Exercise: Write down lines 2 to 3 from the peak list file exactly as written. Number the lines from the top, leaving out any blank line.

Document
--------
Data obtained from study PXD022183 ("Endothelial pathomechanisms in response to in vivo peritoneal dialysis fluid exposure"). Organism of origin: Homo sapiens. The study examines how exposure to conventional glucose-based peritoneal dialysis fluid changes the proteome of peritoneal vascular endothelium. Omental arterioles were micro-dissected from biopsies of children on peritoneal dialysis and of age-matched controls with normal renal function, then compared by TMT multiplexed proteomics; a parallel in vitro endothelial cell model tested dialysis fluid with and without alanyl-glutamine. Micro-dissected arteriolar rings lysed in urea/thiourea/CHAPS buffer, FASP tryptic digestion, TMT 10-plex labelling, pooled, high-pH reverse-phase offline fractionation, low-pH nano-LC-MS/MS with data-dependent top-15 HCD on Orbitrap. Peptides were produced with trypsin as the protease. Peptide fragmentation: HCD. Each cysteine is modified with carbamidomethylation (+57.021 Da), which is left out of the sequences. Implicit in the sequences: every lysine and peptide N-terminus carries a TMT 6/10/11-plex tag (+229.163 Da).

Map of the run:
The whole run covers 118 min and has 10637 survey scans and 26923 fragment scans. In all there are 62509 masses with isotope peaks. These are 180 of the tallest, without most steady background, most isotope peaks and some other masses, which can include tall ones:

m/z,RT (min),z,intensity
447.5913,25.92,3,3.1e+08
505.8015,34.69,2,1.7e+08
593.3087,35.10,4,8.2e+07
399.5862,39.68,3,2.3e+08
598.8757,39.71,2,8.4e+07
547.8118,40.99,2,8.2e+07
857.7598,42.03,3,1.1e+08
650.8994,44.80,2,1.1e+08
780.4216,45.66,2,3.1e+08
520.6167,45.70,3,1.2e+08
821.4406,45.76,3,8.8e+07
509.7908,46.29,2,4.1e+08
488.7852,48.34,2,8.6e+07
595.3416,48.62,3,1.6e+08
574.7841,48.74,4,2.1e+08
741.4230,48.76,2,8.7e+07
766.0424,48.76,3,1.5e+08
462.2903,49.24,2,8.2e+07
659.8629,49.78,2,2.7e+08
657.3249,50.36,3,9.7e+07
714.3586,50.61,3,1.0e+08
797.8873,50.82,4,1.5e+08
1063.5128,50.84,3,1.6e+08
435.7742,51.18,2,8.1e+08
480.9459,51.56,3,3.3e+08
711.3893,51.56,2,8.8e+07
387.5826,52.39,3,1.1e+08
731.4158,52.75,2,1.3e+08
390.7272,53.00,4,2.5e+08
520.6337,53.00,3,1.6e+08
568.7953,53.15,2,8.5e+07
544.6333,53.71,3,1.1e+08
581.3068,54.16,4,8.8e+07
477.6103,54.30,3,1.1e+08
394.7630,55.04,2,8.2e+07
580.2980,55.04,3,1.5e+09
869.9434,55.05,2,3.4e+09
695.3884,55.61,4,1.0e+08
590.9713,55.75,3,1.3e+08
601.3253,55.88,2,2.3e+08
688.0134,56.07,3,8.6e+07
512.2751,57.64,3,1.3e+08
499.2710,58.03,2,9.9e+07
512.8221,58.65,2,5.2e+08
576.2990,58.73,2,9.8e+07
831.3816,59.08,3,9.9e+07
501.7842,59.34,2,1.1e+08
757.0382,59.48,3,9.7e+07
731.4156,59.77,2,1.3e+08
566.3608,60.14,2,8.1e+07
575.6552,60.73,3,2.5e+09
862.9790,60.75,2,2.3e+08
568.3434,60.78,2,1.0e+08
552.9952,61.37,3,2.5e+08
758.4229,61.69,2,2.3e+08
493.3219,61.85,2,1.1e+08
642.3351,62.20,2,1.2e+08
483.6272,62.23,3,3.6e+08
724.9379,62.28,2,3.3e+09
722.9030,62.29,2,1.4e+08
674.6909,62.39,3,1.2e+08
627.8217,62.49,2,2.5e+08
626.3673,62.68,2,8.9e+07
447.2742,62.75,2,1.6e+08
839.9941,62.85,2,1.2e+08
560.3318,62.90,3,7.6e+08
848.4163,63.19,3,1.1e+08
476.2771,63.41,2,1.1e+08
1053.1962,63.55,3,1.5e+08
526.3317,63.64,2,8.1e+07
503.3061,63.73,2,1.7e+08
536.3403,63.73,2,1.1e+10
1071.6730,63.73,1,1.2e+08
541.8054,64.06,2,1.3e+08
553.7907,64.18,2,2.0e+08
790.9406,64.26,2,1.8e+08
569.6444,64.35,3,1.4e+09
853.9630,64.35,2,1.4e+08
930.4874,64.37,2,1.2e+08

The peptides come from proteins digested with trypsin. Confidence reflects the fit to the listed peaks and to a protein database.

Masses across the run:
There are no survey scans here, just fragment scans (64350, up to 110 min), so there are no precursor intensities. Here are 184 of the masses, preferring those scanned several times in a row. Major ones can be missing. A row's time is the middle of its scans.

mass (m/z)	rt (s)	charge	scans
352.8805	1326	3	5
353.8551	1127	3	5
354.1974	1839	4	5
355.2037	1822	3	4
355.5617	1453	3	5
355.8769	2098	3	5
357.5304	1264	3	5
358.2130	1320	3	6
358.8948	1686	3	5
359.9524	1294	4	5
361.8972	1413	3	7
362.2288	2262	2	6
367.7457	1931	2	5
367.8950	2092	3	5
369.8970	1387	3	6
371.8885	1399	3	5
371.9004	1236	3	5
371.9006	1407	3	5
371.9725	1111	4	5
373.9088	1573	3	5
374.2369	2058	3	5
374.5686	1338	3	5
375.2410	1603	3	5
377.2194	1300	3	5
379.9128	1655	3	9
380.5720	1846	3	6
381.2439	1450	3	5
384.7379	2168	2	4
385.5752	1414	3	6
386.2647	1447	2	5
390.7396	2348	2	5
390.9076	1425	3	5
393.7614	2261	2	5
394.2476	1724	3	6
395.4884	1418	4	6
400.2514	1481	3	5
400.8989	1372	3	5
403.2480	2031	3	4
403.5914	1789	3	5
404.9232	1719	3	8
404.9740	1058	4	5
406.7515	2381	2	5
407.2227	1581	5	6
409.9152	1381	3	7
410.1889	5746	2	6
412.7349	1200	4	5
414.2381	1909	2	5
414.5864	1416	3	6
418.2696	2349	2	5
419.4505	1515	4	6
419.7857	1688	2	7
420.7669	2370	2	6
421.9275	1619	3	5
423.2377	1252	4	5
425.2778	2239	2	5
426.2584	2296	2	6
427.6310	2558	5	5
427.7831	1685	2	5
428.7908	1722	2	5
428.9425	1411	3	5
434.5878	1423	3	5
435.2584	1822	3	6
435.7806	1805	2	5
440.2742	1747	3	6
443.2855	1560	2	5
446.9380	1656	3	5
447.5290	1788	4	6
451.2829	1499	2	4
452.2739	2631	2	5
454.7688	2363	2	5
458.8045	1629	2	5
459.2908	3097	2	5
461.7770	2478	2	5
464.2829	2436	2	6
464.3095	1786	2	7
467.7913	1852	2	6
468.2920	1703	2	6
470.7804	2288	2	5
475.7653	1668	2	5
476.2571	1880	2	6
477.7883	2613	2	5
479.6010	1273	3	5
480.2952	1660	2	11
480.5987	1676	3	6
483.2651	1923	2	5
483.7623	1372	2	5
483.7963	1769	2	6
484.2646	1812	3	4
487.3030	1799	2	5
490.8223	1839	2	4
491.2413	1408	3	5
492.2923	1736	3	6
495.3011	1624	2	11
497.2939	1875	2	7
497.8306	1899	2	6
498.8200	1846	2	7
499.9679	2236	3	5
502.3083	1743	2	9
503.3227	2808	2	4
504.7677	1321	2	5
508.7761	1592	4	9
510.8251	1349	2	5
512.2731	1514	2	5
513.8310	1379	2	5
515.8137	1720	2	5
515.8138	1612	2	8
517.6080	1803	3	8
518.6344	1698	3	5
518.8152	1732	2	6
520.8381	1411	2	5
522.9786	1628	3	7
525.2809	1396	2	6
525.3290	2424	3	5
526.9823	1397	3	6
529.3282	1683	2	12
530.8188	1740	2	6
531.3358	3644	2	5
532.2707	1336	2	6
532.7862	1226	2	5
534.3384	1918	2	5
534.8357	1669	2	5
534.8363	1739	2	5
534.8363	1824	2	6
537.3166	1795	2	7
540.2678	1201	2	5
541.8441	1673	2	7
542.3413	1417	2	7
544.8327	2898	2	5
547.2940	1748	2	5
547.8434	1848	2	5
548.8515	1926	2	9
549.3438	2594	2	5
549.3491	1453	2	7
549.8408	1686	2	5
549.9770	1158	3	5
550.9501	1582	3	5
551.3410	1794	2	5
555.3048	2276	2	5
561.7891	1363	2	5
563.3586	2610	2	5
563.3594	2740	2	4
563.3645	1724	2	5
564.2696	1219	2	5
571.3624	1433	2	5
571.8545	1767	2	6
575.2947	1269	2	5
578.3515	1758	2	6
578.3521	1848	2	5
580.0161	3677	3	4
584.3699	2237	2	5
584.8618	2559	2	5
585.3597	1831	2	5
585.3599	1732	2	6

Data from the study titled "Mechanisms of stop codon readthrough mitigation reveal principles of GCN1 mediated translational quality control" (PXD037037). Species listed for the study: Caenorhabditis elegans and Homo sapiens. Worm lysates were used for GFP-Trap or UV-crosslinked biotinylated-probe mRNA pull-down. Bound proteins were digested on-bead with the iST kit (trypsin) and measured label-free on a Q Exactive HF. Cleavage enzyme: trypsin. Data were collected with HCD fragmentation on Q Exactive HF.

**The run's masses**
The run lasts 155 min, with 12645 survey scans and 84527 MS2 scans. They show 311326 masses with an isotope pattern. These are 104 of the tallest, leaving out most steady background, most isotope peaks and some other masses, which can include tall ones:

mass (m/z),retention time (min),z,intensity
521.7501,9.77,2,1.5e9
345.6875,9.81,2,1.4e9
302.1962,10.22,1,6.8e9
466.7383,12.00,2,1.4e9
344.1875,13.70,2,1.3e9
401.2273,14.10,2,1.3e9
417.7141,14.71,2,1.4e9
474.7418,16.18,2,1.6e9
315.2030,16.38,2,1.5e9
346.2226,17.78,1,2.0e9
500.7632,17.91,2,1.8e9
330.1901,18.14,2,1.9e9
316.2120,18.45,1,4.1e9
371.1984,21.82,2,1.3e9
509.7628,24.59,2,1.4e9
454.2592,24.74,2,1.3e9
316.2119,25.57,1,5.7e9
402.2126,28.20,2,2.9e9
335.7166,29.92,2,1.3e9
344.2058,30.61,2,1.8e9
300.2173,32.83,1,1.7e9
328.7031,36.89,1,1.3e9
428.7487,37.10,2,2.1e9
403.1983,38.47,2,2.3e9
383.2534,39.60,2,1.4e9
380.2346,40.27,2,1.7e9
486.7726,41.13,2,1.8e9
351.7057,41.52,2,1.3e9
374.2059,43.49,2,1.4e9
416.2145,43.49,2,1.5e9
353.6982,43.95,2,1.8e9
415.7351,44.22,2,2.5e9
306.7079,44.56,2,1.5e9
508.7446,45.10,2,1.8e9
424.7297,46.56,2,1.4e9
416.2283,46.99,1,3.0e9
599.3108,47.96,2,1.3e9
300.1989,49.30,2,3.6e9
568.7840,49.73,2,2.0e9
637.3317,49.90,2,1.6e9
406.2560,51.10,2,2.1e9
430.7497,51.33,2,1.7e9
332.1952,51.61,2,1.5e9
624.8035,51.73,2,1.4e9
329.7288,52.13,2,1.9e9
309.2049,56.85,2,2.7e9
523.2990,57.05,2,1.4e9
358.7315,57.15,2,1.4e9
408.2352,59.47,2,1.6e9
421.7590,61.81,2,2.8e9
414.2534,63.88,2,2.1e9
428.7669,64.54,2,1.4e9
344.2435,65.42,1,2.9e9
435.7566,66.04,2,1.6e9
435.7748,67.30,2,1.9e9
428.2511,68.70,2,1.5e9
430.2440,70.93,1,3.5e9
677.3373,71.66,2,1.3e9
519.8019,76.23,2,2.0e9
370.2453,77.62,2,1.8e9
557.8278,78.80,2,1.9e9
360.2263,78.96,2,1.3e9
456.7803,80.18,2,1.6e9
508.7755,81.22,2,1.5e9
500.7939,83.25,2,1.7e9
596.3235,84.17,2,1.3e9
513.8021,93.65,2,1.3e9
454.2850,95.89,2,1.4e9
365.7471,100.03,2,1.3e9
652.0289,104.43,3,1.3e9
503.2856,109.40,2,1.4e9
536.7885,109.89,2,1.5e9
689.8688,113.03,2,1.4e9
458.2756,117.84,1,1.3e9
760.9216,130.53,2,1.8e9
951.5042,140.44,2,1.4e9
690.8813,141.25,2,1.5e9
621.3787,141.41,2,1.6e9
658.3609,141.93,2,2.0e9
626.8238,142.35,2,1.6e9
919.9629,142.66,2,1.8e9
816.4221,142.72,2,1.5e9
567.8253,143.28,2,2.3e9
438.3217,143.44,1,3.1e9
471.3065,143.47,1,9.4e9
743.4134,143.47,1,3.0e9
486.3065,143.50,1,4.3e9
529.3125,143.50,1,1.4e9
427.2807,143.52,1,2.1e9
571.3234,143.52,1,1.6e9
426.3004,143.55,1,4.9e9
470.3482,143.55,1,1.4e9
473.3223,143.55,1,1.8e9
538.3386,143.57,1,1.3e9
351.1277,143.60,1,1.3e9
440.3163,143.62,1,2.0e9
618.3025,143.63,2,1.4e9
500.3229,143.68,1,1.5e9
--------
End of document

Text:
Map of the run:
The whole run covers 118 min and has 10637 survey scans and 26923 fragment scans. In all there are 62509 masses with isotope peaks. These are 180 of the tallest, without most steady background, most isotope peaks and some other masses, which can include tall ones: